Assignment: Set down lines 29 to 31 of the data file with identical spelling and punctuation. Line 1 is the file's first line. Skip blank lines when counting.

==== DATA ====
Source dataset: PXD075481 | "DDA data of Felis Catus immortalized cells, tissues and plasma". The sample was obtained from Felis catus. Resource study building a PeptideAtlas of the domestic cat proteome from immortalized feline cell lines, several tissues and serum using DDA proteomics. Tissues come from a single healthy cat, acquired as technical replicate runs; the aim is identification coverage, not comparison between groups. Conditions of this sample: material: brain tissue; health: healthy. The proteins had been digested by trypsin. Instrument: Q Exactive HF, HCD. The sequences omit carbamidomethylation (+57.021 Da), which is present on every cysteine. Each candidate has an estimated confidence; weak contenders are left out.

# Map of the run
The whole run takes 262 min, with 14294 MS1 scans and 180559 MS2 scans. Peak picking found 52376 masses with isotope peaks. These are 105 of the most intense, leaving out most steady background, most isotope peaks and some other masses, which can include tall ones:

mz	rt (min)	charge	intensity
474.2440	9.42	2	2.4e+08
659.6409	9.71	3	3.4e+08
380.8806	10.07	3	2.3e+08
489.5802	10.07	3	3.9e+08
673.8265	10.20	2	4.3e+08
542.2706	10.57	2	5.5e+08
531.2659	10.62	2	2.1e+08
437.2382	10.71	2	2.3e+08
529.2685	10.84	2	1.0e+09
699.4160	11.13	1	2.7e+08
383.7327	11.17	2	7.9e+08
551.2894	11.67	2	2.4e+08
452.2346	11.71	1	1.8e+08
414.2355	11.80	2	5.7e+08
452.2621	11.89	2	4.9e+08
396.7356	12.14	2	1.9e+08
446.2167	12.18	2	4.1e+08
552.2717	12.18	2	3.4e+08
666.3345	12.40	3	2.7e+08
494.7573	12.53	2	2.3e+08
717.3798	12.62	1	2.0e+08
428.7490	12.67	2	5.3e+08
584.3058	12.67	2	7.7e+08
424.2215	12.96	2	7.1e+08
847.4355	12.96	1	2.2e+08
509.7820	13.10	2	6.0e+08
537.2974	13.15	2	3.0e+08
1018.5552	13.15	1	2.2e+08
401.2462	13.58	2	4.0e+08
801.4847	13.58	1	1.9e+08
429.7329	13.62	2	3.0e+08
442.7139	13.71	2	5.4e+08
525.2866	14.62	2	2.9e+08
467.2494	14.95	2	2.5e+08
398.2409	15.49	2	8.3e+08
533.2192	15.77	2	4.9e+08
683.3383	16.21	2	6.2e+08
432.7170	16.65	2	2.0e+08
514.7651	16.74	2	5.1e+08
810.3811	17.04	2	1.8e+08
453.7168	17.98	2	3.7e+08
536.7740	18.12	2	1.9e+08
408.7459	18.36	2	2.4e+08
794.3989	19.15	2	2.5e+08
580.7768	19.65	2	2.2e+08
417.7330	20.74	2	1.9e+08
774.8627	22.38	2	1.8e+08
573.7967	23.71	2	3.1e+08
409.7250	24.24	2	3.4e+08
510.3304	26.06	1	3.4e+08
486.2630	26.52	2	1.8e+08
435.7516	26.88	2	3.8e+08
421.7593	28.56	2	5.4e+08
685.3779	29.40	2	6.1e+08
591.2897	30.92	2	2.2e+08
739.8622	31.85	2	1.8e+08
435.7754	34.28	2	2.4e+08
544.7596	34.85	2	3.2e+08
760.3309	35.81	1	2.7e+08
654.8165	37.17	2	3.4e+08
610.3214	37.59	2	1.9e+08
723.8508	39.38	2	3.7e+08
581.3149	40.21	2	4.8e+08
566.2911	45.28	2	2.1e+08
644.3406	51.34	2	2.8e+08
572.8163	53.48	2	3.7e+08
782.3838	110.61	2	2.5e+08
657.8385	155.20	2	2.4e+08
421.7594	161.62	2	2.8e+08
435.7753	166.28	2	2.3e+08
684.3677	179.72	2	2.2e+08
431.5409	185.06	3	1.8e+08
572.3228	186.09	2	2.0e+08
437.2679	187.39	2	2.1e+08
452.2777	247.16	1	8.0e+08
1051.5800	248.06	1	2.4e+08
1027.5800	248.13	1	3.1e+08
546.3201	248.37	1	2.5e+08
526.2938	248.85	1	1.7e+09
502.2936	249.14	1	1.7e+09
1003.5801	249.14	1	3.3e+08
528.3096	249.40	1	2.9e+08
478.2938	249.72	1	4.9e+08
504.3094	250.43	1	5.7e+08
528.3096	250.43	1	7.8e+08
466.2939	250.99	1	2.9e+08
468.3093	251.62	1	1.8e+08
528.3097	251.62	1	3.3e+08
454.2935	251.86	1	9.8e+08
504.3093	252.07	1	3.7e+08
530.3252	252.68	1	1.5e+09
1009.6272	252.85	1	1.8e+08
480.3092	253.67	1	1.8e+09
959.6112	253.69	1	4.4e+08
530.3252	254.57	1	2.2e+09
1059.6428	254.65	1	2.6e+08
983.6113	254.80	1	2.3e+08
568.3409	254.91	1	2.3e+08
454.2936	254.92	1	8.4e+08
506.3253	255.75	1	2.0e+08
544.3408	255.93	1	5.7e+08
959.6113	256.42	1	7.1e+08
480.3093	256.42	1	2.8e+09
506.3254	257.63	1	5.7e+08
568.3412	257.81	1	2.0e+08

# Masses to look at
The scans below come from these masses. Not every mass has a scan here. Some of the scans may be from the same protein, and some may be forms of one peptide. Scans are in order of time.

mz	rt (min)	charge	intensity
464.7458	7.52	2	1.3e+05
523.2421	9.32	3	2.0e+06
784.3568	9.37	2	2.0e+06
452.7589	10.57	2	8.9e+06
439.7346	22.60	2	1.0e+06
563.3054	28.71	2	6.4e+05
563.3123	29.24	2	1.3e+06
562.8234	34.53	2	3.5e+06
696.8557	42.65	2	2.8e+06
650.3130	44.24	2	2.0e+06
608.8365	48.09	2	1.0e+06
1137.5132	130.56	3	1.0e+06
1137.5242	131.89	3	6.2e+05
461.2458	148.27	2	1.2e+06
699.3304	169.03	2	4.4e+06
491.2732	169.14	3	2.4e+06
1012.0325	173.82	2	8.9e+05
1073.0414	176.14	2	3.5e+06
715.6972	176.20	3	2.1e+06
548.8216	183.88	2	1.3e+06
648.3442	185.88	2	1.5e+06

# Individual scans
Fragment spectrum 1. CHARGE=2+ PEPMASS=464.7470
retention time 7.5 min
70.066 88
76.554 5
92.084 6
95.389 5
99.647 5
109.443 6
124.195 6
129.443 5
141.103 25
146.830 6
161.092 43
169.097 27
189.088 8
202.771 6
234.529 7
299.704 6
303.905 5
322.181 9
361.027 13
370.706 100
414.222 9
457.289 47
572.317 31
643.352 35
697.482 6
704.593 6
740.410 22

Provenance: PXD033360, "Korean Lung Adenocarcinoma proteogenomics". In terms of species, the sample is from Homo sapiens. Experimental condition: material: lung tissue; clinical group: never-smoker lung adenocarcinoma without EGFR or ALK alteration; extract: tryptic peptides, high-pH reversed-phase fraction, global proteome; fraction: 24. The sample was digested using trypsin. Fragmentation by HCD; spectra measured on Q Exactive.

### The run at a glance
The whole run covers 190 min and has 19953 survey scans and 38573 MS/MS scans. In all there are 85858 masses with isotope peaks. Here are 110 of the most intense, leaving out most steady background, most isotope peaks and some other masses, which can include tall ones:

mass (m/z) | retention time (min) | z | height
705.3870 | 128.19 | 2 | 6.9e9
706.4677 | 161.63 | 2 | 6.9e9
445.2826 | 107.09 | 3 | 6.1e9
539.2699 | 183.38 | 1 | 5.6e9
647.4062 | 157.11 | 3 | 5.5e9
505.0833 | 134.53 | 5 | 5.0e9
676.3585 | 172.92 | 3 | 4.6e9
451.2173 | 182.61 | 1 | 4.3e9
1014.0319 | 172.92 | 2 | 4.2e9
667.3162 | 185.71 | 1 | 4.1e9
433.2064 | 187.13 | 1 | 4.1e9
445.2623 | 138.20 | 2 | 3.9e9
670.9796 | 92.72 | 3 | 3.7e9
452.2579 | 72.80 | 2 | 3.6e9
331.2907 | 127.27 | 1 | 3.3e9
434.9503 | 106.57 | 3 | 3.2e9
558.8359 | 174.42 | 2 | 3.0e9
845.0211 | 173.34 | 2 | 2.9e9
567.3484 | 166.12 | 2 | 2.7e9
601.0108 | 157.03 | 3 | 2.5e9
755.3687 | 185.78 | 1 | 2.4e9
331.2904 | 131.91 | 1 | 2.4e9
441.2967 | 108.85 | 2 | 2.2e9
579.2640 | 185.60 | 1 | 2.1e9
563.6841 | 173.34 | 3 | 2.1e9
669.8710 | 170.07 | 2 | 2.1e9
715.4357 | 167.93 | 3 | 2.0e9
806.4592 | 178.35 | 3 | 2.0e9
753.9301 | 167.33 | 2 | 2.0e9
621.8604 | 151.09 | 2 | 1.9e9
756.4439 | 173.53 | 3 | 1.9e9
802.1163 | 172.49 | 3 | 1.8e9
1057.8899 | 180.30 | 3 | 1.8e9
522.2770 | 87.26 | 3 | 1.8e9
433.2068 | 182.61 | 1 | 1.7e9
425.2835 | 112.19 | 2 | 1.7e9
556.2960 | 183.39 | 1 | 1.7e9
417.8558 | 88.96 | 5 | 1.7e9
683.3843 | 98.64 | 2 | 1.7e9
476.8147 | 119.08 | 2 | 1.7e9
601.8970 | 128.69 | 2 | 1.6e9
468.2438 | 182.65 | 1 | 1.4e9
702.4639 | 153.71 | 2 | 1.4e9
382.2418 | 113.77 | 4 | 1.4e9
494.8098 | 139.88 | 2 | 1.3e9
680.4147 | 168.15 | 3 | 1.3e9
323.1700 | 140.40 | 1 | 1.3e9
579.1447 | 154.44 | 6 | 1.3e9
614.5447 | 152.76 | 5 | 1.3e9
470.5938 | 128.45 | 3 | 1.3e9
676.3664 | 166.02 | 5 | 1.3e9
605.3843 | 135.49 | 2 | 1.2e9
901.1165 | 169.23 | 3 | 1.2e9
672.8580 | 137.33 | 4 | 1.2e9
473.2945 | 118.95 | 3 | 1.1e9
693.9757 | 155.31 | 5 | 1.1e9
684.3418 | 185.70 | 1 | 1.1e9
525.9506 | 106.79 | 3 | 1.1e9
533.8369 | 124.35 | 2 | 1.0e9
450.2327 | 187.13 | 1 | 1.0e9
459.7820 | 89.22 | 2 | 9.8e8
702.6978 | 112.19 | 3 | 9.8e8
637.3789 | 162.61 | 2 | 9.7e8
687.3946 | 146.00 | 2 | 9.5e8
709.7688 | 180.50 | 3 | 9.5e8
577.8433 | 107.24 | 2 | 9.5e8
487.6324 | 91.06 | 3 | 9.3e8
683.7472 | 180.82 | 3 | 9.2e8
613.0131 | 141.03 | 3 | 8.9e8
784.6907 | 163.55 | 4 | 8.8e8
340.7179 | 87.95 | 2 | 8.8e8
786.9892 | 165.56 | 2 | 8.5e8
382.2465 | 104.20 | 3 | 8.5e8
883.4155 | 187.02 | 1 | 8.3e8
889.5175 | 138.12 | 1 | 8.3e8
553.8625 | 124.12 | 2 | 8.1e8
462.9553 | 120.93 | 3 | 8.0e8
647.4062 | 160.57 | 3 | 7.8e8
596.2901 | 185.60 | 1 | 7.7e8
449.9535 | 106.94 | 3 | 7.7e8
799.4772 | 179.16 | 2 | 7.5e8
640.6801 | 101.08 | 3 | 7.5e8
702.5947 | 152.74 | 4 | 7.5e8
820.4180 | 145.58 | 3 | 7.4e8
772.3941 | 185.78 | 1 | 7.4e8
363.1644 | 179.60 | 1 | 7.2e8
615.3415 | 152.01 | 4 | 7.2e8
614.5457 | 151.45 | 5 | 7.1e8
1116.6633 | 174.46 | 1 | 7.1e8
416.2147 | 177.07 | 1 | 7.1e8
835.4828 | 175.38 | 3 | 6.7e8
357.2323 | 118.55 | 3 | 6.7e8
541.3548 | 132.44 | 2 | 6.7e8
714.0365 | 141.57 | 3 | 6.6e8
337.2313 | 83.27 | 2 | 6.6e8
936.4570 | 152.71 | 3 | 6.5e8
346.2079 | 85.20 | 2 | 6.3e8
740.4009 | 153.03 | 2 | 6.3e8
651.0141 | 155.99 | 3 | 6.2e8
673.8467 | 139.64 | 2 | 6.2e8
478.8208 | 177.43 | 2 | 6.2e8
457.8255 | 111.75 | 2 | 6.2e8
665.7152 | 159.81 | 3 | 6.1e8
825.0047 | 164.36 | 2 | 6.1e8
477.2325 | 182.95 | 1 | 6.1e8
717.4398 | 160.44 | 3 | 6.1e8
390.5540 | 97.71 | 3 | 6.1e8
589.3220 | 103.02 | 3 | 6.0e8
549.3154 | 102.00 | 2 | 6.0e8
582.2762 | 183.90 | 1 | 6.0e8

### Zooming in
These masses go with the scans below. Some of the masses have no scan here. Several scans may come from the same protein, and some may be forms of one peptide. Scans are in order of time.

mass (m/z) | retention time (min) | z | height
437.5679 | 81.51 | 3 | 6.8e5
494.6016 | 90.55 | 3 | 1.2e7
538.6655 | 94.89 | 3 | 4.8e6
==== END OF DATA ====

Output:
847.4355	12.96	1	2.2e+08
509.7820	13.10	2	6.0e+08
537.2974	13.15	2	3.0e+08